A friend has been jailed for the past year after being accused of Assault with a deadly weapon by his wife. There were no witnesses to their argument and no evidence that she sustained any injuries. Shortly after his arrest, she moved to another state and has said she has no plans of returning to testify. She initially agreed to sign a notarized statement stating that she no longer wishes to file charges, but has not followed through. Given that she cannot be compelled to return to testify, are there different consequences for her if she sends the notarized statement as opposed to just ignoring the State's request that she return?
Consequences for her? Probably almost none at all. She doesn't have to come and testify if she doesn't want to, that's her right. However, you shouldn't think for a second that her failure to testify will stop the State from going forward and even getting a conviction. Sure, an experienced criminal defense attorney would raise all sorts of issues, Confrontation Clause, hearsay and the like, but the State will probably still press on. I hope your friend has good representation, because that's what he needs right now.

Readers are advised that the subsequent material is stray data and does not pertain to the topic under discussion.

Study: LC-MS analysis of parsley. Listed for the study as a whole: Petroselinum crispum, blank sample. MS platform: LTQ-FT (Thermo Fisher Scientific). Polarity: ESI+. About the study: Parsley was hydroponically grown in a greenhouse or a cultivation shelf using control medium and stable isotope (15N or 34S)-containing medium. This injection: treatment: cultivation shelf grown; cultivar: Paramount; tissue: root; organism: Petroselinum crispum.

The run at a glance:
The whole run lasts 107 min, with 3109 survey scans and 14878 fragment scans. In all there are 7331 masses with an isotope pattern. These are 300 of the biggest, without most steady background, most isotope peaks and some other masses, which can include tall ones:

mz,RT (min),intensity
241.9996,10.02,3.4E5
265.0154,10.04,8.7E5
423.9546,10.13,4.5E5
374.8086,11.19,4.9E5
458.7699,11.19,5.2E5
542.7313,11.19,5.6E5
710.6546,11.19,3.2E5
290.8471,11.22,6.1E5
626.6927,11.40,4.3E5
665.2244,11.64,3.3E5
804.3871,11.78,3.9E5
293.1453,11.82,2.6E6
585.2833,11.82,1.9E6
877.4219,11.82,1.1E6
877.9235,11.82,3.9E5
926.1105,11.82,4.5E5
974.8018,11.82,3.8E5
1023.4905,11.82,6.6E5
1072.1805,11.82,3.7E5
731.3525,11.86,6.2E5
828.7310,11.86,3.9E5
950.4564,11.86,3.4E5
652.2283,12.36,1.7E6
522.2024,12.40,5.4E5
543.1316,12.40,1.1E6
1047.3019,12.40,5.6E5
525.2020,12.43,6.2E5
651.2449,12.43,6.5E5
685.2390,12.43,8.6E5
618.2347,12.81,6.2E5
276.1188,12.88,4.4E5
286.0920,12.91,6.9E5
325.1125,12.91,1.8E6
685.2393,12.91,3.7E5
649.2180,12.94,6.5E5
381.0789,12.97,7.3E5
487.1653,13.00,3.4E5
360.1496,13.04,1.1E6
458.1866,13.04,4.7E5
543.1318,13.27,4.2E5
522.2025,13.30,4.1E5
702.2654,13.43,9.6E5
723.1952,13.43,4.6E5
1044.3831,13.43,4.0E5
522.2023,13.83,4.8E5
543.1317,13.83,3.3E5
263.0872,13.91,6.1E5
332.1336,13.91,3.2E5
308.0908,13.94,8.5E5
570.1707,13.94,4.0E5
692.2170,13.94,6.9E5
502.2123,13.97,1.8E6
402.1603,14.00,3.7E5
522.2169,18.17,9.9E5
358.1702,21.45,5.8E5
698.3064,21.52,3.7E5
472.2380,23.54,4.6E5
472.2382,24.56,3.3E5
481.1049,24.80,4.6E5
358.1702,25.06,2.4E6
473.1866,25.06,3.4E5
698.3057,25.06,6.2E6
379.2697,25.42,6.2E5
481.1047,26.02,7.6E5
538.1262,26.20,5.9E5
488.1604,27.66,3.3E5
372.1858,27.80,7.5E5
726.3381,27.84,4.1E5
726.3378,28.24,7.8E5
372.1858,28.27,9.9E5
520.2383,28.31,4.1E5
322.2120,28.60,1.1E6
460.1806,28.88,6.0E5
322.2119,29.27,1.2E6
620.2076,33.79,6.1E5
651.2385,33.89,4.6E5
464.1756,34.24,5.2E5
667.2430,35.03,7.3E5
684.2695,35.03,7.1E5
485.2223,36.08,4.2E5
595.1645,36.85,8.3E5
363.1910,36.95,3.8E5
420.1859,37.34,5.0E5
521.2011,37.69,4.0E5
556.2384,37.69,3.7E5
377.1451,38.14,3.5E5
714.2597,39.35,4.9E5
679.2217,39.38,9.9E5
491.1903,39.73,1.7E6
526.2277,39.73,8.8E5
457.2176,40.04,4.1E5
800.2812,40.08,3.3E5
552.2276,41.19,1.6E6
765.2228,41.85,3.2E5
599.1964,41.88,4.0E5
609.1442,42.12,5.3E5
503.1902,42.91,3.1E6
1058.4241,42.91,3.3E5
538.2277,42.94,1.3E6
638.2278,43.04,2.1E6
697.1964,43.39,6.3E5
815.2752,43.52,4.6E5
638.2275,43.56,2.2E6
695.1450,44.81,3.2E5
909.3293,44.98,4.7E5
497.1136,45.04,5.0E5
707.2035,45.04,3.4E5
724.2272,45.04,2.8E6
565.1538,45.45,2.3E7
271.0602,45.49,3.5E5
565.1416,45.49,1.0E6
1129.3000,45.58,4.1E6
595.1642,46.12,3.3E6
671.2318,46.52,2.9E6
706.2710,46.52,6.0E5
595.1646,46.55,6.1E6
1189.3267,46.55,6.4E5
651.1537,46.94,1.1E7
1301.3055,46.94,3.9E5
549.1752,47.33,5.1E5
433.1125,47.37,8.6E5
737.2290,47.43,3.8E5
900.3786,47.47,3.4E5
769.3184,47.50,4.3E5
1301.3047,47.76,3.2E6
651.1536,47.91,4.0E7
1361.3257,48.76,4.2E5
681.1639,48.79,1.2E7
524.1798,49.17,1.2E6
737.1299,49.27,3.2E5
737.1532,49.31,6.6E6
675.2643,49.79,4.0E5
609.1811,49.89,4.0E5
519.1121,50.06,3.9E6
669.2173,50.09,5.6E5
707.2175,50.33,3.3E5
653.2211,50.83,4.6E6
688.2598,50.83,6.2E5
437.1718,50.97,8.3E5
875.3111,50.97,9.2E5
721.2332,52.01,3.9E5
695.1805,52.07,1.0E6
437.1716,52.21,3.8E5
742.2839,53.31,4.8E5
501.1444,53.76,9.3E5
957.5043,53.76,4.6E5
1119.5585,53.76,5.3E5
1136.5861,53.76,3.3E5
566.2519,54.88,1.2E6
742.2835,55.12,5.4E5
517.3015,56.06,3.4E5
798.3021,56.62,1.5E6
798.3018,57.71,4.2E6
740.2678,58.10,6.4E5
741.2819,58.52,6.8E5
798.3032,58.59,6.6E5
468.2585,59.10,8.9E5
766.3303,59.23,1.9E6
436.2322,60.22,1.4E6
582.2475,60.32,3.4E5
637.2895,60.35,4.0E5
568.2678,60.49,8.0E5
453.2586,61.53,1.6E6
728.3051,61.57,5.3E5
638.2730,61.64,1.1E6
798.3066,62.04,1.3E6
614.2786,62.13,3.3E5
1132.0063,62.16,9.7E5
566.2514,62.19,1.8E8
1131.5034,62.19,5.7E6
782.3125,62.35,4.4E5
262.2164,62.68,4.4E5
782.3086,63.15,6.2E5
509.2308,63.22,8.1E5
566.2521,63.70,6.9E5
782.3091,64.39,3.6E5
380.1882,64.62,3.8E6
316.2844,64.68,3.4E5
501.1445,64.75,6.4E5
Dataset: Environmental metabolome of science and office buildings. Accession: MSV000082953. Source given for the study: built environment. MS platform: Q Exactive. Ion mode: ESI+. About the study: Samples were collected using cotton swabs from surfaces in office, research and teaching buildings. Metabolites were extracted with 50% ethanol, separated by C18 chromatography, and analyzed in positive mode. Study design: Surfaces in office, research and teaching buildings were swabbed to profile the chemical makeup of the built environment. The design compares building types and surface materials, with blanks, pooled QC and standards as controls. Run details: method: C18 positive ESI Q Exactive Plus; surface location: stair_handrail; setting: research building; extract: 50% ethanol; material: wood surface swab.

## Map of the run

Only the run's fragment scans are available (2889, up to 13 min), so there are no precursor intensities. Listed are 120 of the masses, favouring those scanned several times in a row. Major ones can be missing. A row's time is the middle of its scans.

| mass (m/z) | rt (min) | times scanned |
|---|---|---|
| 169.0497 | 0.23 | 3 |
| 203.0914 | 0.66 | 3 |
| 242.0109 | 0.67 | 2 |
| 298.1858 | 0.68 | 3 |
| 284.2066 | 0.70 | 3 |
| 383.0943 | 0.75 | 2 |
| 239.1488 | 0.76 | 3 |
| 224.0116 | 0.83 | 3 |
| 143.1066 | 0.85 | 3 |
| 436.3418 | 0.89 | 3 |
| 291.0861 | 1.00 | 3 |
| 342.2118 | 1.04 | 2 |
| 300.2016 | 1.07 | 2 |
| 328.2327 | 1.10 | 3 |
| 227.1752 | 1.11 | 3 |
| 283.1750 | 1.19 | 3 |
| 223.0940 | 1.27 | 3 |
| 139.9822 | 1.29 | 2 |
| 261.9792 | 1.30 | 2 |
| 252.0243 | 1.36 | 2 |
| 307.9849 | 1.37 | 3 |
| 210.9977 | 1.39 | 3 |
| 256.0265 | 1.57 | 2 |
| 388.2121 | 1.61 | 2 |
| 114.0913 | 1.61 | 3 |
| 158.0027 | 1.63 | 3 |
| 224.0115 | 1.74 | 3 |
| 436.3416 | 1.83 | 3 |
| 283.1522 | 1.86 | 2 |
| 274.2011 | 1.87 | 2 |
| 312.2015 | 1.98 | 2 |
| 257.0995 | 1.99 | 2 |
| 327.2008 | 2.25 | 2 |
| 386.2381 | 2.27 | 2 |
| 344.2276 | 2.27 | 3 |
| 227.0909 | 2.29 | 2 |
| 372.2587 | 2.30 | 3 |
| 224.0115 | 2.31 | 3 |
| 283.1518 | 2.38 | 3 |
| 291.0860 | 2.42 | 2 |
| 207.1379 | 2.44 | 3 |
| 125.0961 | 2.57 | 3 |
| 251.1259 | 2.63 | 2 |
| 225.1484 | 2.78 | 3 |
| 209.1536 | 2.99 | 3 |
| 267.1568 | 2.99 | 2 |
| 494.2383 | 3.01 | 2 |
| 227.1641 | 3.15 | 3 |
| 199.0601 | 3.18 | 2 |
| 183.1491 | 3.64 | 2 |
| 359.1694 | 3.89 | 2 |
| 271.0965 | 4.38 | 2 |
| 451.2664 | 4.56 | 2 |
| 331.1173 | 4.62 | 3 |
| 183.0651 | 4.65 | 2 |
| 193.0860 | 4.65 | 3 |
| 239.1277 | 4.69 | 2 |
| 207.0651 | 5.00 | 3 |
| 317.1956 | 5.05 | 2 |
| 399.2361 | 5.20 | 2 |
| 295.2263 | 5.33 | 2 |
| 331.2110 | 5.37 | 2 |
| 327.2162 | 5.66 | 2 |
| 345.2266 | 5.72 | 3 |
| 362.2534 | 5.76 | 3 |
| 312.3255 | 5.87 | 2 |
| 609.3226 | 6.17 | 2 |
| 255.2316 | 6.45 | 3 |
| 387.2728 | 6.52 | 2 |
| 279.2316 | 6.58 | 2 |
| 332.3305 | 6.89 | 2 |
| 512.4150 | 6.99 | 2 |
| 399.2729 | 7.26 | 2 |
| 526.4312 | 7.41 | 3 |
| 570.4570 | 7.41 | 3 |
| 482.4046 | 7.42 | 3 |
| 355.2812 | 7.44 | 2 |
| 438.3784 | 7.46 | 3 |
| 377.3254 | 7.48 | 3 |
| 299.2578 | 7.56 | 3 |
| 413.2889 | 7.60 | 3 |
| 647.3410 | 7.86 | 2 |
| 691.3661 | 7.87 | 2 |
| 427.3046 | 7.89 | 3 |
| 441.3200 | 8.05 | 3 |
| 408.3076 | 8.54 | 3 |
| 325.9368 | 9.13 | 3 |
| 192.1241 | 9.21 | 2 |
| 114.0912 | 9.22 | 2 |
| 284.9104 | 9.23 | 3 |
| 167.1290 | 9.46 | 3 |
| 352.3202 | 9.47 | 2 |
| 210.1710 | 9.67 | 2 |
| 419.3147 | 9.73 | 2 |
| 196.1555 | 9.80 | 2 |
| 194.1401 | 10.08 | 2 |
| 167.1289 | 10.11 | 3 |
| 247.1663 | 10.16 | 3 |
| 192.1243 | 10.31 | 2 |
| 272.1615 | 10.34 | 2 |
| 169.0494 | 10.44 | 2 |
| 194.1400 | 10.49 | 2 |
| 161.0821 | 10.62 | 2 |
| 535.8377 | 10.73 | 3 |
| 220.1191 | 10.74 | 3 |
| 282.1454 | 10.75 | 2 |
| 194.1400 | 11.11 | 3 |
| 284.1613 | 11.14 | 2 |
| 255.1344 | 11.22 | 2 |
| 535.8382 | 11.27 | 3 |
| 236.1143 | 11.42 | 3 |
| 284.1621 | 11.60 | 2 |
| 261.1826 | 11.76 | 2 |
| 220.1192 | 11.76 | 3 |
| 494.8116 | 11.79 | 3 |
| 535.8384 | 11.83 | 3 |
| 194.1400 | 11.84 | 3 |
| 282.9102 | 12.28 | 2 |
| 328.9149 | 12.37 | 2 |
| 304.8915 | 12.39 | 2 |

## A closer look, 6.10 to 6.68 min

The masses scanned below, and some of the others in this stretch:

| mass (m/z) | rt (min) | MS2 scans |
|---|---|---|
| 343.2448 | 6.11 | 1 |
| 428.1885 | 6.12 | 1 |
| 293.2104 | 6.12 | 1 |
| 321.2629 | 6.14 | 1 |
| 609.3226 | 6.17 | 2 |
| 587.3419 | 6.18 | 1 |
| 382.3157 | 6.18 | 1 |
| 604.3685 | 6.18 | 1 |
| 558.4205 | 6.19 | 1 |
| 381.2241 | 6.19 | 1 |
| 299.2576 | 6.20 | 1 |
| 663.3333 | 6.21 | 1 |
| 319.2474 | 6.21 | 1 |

This answer is not "legal advice" and should not serve as a substitute for the advice of an attorney who is licensed in your applicable jurisdiction. The statements provided herein are for informational purposes only and the recipient of these answers assumes all risk and expressly agrees to seek the advice of the appropriate counsel for his or her situation. Should any formal legal advice be sought, the recipient should contact our law firm at the appropriate phone number or email address.
No. Although the State has subpoena power, that only extends to 100 miles. The State has no authority to compel someone to come to the State to testify.
I am hopeful my answer is "HELPFUL" and/or a "BEST ANSWER?" If so, I would appreciate you for noting same. Thank you. The information contained herein is not to be construed as legal advice. The questioner should seek independent legal advice from a qualified attorney after establishing a proper business relationship. My answer is not intended to answer specific details on a particular claim, but rather give a general outline of some of the procedures an injured worker may encounter. The information is only for education and not intended to create legal representative of anyone.
The 100 mile rule is for civil subpoenas only. Criminal subpoenas, with few exceptions, are enforceable statewide. There is also a way to subpoena people out of state in criminal cases; "Uniform Act to Secure Attendance of Witnesses from Without State.” TEX. CODE CRIM. P. 24.28.
Years licensed, work experience, educationLegal community recognition
Peer endorsements, associations, awardsLegal thought leadership
Publications, speaking engagementsDiscipline